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- Long Weekend In Düzce
- A Wonderful Weekend in Edinburgh
- The New Trabzon
- Distant Realm: Ulan Bator
- The Enthusiasm Of Youth
- A Long Story Of Small Town Life In Anatolia
- Italian That Made Its Mark
- The Hajj Pilgrimage In Postcards
- The Last Ottoman Palace
- Tastes Of The Caucasus
- Tiger Woods Is In Turkey
- The Top Eight
- And Now The Final Four
- Winds of Cinema in The Fall
- Fourth Year Four Cities
- Welcome To Salon
- Scorpions Invasion
- Moonlight On The Bosphorus
- Sport Is Uniting The Continents
- 89 Republic-Filled Years
- Two Birds With One Stone
- 5 Food Museums Around The World
- Alternative Vacation In Samsun
- Arif Aşçı’s Hong Kong
- The Seventh Art In New York
- Mother Earth’s Blessings
- Chic, Cultured And Appetizing
- Two And A Half Weeks Of Jazz
- The Changing Face Of Zurich Airport
- Turk At The Summit
- Pakistan’s Modern Capital
- A Different Perception
- Little Boutique Of The Balkans
Tastes Of The Caucasus
A mountainous land, the caucasus boasts a rich cuisine. And one of the main reasons for that is the region’s tremendous cultural diversity.
The deep-rooted traditions of this land, which is home to many ethnic groups large and small, are also reflected in its cuisine. In the Ottoman period, countless officials of Caucasian descent rose to prominent positions in the palace administration. The unique qualities and respect for traditional values of the Caucasian people also manifest themselves in their food culture, in which table arrangement and etiquette are as important as the food itself. The meal begins with words spoken by the family elder, who has the most respected place at the table.
The preparation of special dishes for certain days of the year is another outstanding feature of Caucasian cuisine. Being strong and having a healthy body are traditional values highly prized in the region. And there is, without a doubt, a close relationship between this lively activity, which is also reflected in Caucasian folk dances, and the region’s nutritional practices. Dishes based on milk and dairy products are among the dominant elements in Caucasian cuisine. And ‘kefir’, a miraculous nutrient that is friendly to the digestive system, is the Caucasian beverage par excellence. Milk and meat are frequently used together in the dishes of the Caucasian peoples. Vegetables, on the other hand, which are only grown in limited amounts and at intervals in this mountainous terrain, have given way instead to a variety of meats, dairy products and pastry dishes. Despite its proximity to the rice-growing regions, this grain is not widely used in Caucasian cuisine. For making bread, corn and millet are the staple grains. The Caucasus is a melting pot, and influences from Russia in the north, Iran and Central Asia in the east and the Black Sea and Anatolia in the west have combined to make Caucasian cuisine very rich indeed.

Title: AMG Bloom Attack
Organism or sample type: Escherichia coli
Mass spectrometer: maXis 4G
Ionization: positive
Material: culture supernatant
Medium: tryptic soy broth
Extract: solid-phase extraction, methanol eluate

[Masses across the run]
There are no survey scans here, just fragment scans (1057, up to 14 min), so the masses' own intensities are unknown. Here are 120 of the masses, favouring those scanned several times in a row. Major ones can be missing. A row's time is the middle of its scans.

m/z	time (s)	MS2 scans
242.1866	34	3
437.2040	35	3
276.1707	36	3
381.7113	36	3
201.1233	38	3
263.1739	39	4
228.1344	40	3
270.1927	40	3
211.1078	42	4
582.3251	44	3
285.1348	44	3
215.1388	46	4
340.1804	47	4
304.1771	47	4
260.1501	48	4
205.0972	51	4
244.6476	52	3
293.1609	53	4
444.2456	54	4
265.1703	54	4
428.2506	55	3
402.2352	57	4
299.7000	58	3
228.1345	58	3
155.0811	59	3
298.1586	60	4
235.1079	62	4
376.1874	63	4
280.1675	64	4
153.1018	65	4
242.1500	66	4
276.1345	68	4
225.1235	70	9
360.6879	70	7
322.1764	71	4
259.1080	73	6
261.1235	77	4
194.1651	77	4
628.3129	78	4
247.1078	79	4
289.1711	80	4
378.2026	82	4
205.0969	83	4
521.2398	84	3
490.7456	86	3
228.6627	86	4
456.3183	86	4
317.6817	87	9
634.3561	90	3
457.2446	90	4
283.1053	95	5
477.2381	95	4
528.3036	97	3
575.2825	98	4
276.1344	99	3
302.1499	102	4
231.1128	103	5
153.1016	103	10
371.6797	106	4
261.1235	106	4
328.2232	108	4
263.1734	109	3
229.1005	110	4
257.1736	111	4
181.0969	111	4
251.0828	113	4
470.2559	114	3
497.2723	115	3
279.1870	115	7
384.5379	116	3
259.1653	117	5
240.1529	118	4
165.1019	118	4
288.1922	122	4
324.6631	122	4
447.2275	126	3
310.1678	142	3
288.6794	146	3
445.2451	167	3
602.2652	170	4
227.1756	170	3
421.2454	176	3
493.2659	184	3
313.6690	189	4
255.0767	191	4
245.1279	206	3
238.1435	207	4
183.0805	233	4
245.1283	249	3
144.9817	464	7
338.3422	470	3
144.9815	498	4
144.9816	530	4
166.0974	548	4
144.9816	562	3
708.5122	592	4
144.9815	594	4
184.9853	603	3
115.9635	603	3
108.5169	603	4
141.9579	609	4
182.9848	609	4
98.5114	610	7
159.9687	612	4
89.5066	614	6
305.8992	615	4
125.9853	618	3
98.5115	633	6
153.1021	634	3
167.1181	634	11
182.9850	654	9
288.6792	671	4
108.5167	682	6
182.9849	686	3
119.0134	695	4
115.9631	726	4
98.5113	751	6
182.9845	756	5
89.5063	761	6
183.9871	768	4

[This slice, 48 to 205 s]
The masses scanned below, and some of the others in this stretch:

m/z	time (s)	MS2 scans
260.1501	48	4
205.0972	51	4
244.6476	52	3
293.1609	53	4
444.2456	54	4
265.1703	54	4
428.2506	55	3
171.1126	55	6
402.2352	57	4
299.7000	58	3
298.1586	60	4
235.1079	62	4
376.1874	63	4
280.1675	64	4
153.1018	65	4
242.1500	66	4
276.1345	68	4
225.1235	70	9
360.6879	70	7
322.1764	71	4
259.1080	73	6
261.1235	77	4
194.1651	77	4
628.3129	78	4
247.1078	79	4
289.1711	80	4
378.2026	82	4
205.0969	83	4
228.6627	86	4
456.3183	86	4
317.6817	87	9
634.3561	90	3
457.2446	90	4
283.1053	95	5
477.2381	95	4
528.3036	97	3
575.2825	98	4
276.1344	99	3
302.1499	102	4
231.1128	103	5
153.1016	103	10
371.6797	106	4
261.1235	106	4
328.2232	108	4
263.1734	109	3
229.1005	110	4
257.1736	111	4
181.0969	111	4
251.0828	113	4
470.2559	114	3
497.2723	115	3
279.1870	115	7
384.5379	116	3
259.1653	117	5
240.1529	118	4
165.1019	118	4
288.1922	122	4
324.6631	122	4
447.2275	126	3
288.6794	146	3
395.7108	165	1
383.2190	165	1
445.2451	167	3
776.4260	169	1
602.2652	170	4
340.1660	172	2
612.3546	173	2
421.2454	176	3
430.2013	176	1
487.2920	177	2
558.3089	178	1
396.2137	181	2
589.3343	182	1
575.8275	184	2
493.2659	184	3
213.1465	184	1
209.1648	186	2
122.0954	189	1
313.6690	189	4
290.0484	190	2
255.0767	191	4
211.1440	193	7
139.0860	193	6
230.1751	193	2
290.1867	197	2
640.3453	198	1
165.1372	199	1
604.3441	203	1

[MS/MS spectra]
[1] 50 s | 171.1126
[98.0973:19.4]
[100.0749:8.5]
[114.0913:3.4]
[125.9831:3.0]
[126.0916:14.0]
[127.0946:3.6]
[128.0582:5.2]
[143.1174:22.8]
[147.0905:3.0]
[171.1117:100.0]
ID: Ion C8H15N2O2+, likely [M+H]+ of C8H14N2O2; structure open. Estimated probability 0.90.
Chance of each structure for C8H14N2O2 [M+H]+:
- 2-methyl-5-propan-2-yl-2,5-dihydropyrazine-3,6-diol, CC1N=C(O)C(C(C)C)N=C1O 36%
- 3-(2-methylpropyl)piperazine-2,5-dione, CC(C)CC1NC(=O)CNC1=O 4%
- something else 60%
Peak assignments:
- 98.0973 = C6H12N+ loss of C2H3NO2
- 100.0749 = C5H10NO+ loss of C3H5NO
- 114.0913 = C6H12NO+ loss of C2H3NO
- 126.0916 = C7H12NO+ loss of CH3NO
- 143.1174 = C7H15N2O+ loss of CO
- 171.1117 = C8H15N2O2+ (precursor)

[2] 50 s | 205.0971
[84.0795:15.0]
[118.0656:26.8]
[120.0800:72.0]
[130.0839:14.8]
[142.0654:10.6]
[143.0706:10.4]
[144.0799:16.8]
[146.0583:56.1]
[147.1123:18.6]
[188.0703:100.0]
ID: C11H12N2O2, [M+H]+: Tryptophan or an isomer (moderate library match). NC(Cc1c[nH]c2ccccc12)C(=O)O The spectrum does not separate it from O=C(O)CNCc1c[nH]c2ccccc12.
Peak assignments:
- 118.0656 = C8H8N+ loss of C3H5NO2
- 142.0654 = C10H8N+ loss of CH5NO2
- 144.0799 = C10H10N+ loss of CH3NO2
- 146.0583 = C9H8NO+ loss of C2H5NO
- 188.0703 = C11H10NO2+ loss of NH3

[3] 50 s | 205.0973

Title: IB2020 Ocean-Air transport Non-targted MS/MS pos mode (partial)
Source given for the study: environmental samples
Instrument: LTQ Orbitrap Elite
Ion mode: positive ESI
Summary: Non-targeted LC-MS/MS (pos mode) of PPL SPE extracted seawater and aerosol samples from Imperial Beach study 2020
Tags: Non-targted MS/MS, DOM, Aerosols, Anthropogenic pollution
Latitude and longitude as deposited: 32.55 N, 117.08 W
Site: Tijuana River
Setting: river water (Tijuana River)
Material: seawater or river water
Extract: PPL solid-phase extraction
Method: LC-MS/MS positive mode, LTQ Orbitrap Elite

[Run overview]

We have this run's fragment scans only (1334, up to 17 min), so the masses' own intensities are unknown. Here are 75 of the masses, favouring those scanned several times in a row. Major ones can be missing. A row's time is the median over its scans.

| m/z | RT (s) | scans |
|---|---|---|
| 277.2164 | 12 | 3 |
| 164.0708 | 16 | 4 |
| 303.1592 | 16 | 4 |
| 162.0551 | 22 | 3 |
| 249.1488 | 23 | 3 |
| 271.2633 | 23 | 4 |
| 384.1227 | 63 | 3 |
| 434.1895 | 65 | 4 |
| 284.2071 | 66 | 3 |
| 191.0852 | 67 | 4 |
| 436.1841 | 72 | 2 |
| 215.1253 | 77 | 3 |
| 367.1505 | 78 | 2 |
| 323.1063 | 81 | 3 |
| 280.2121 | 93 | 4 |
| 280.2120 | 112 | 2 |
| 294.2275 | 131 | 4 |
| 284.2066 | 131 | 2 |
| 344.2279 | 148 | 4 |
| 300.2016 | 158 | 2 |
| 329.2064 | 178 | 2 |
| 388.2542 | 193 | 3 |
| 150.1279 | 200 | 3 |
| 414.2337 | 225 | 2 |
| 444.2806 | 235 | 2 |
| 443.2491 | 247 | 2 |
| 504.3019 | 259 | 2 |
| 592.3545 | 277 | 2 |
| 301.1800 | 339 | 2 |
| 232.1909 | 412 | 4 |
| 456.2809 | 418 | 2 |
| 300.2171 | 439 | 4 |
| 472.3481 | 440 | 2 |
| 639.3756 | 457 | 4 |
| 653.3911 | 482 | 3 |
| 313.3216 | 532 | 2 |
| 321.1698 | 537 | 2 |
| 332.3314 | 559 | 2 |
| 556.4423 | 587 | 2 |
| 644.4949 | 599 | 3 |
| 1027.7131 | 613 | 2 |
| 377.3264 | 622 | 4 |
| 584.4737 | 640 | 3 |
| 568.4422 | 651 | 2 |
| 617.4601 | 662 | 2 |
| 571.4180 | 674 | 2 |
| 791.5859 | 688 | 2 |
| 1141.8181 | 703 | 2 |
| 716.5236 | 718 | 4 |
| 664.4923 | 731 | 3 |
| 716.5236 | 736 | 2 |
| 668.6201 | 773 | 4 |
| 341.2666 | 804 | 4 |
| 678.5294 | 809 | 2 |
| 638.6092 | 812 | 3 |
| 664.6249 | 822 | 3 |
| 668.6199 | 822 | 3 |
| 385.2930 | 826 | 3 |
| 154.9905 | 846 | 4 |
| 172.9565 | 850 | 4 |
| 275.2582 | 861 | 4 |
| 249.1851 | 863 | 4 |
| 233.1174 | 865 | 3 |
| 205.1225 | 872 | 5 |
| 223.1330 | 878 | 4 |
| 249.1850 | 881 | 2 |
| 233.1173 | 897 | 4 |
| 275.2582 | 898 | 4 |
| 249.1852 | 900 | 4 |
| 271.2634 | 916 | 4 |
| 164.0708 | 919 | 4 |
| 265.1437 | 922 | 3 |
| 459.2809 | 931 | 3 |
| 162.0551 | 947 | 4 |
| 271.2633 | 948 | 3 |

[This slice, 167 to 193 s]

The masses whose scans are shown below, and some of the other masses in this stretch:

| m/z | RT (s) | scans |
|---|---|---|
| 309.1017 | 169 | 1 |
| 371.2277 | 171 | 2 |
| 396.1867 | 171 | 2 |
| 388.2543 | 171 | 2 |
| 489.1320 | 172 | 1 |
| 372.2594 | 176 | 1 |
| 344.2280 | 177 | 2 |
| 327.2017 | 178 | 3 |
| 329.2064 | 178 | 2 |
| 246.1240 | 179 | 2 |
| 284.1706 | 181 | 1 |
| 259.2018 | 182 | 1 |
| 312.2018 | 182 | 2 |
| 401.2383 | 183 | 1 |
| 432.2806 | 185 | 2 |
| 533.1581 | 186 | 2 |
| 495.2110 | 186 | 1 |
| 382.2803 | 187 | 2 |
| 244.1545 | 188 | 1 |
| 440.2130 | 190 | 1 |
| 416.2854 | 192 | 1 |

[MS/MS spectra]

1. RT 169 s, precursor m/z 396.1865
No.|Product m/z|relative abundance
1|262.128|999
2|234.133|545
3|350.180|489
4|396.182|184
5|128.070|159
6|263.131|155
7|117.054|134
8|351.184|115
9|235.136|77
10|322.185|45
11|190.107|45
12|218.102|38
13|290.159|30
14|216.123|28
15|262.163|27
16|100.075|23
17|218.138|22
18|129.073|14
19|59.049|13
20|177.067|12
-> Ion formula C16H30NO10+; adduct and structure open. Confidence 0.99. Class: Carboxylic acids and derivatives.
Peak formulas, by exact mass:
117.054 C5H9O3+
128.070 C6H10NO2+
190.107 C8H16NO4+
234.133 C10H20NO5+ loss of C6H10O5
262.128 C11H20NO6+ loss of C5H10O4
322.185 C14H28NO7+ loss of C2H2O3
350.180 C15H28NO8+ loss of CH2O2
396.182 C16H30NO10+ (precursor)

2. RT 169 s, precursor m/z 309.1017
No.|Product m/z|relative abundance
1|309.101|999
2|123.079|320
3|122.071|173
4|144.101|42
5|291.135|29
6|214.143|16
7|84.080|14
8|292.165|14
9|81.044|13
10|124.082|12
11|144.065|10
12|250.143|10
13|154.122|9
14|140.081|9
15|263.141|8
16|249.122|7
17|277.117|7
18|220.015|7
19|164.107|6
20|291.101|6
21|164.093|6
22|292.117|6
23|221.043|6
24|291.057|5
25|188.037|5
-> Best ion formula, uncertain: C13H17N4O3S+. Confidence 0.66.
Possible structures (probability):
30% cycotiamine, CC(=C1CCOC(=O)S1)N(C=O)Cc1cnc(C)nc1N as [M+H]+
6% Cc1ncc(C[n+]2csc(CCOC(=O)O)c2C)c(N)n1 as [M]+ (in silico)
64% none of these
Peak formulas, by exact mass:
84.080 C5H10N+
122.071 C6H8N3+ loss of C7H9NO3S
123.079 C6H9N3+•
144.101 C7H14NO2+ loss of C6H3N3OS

CAUCASUS MEAT PIE
2 kg wheat flour, water and salt as needed, 1 kg lamb coarsely minced, 250 g margarine, 4 cloves of garlic, 2 medium onions, 1 tbsp red pepper, 1 tbsp black pepper
Knead the flour, water and salt into a stiff dough. Divide in two and roll out with a rolling pin. Spread each round with margarine. Then roll up and roll out again, and arrange on an oiled baking sheet. Cook the minced lamb, finely chopped garlic, salt, pepper, red pepper, water and finely chopped onion over medium heat. If desired, add two medium potatoes, grated. Spread this filling on one round of dough and cover with the other, pressing the edges and crimping with your fingers. Make a hole in center of the dough and spread a layer of thin ‘yufka’ (phyllo) over the top. Bake in the oven. Remove the yufka when it browns and the pie will continue to cook.
CAUCASİAN CHİCKEN WİTH WALNUTS
1 whole chicken, 1 kg walnut meats, 5 dried hot red peppers, 4 cloves of garlic, 4 slices of bread, crusts removed, 2 tsp coriander, 1/2 tsp black pepper, 6 cups chicken stock
Clean, wash, boil and bone the chicken and tear the meat into shreds. Boil the dried red peppers and remove the seeds. Pass some of the walnut meats through a meat grinder together with the peppers, garlic and bread. Then pass the rest of the walnuts through the grinder and save the oil in a cup. Add the salt and cold chicken stock to the ground mixture and mix well. Transfer the shredded chicken to a serving platter and top with the mixture. Drizzle with the walnut oil.
Note: If the walnut oil has not been extracted, heat some oil in a skillet, add powdered red pepper and drizzle the mixture over the walnut chicken.
UZBEK MEAT PASTRY
500 g flour, 4 g salt, 1 egg, 200 g water. For the Filling: Minced lamb, 100 g finely chopped onion, 200 g potatoes, diced, 2 g cumin, 2 g black pepper, 3 g salt
For the Sauce: 100 g butter, 5 g red pepper flakes, 300 g yoghurt,
1/4 bunch fresh dill, finely chopped
Combine all the ingredients for the dough and knead in a bowl or on a marble countertop. Cover with a damp towel and let stand about 20 minutes. In another bowl, mix the filling ingredients. Roll out the dough with a rolling pin and cut into 10x10 cm squares. Place a generous portion of filling on each square, fold up and seal shut. Then cook in a steamer. Melt the butter in a skillet, add the red pepper flakes and heat. Transfer the steamed mantı to a serving platter, top with the yoghurt and drizzle with the hot butter sauce. Garnish with finely chopped fresh dill.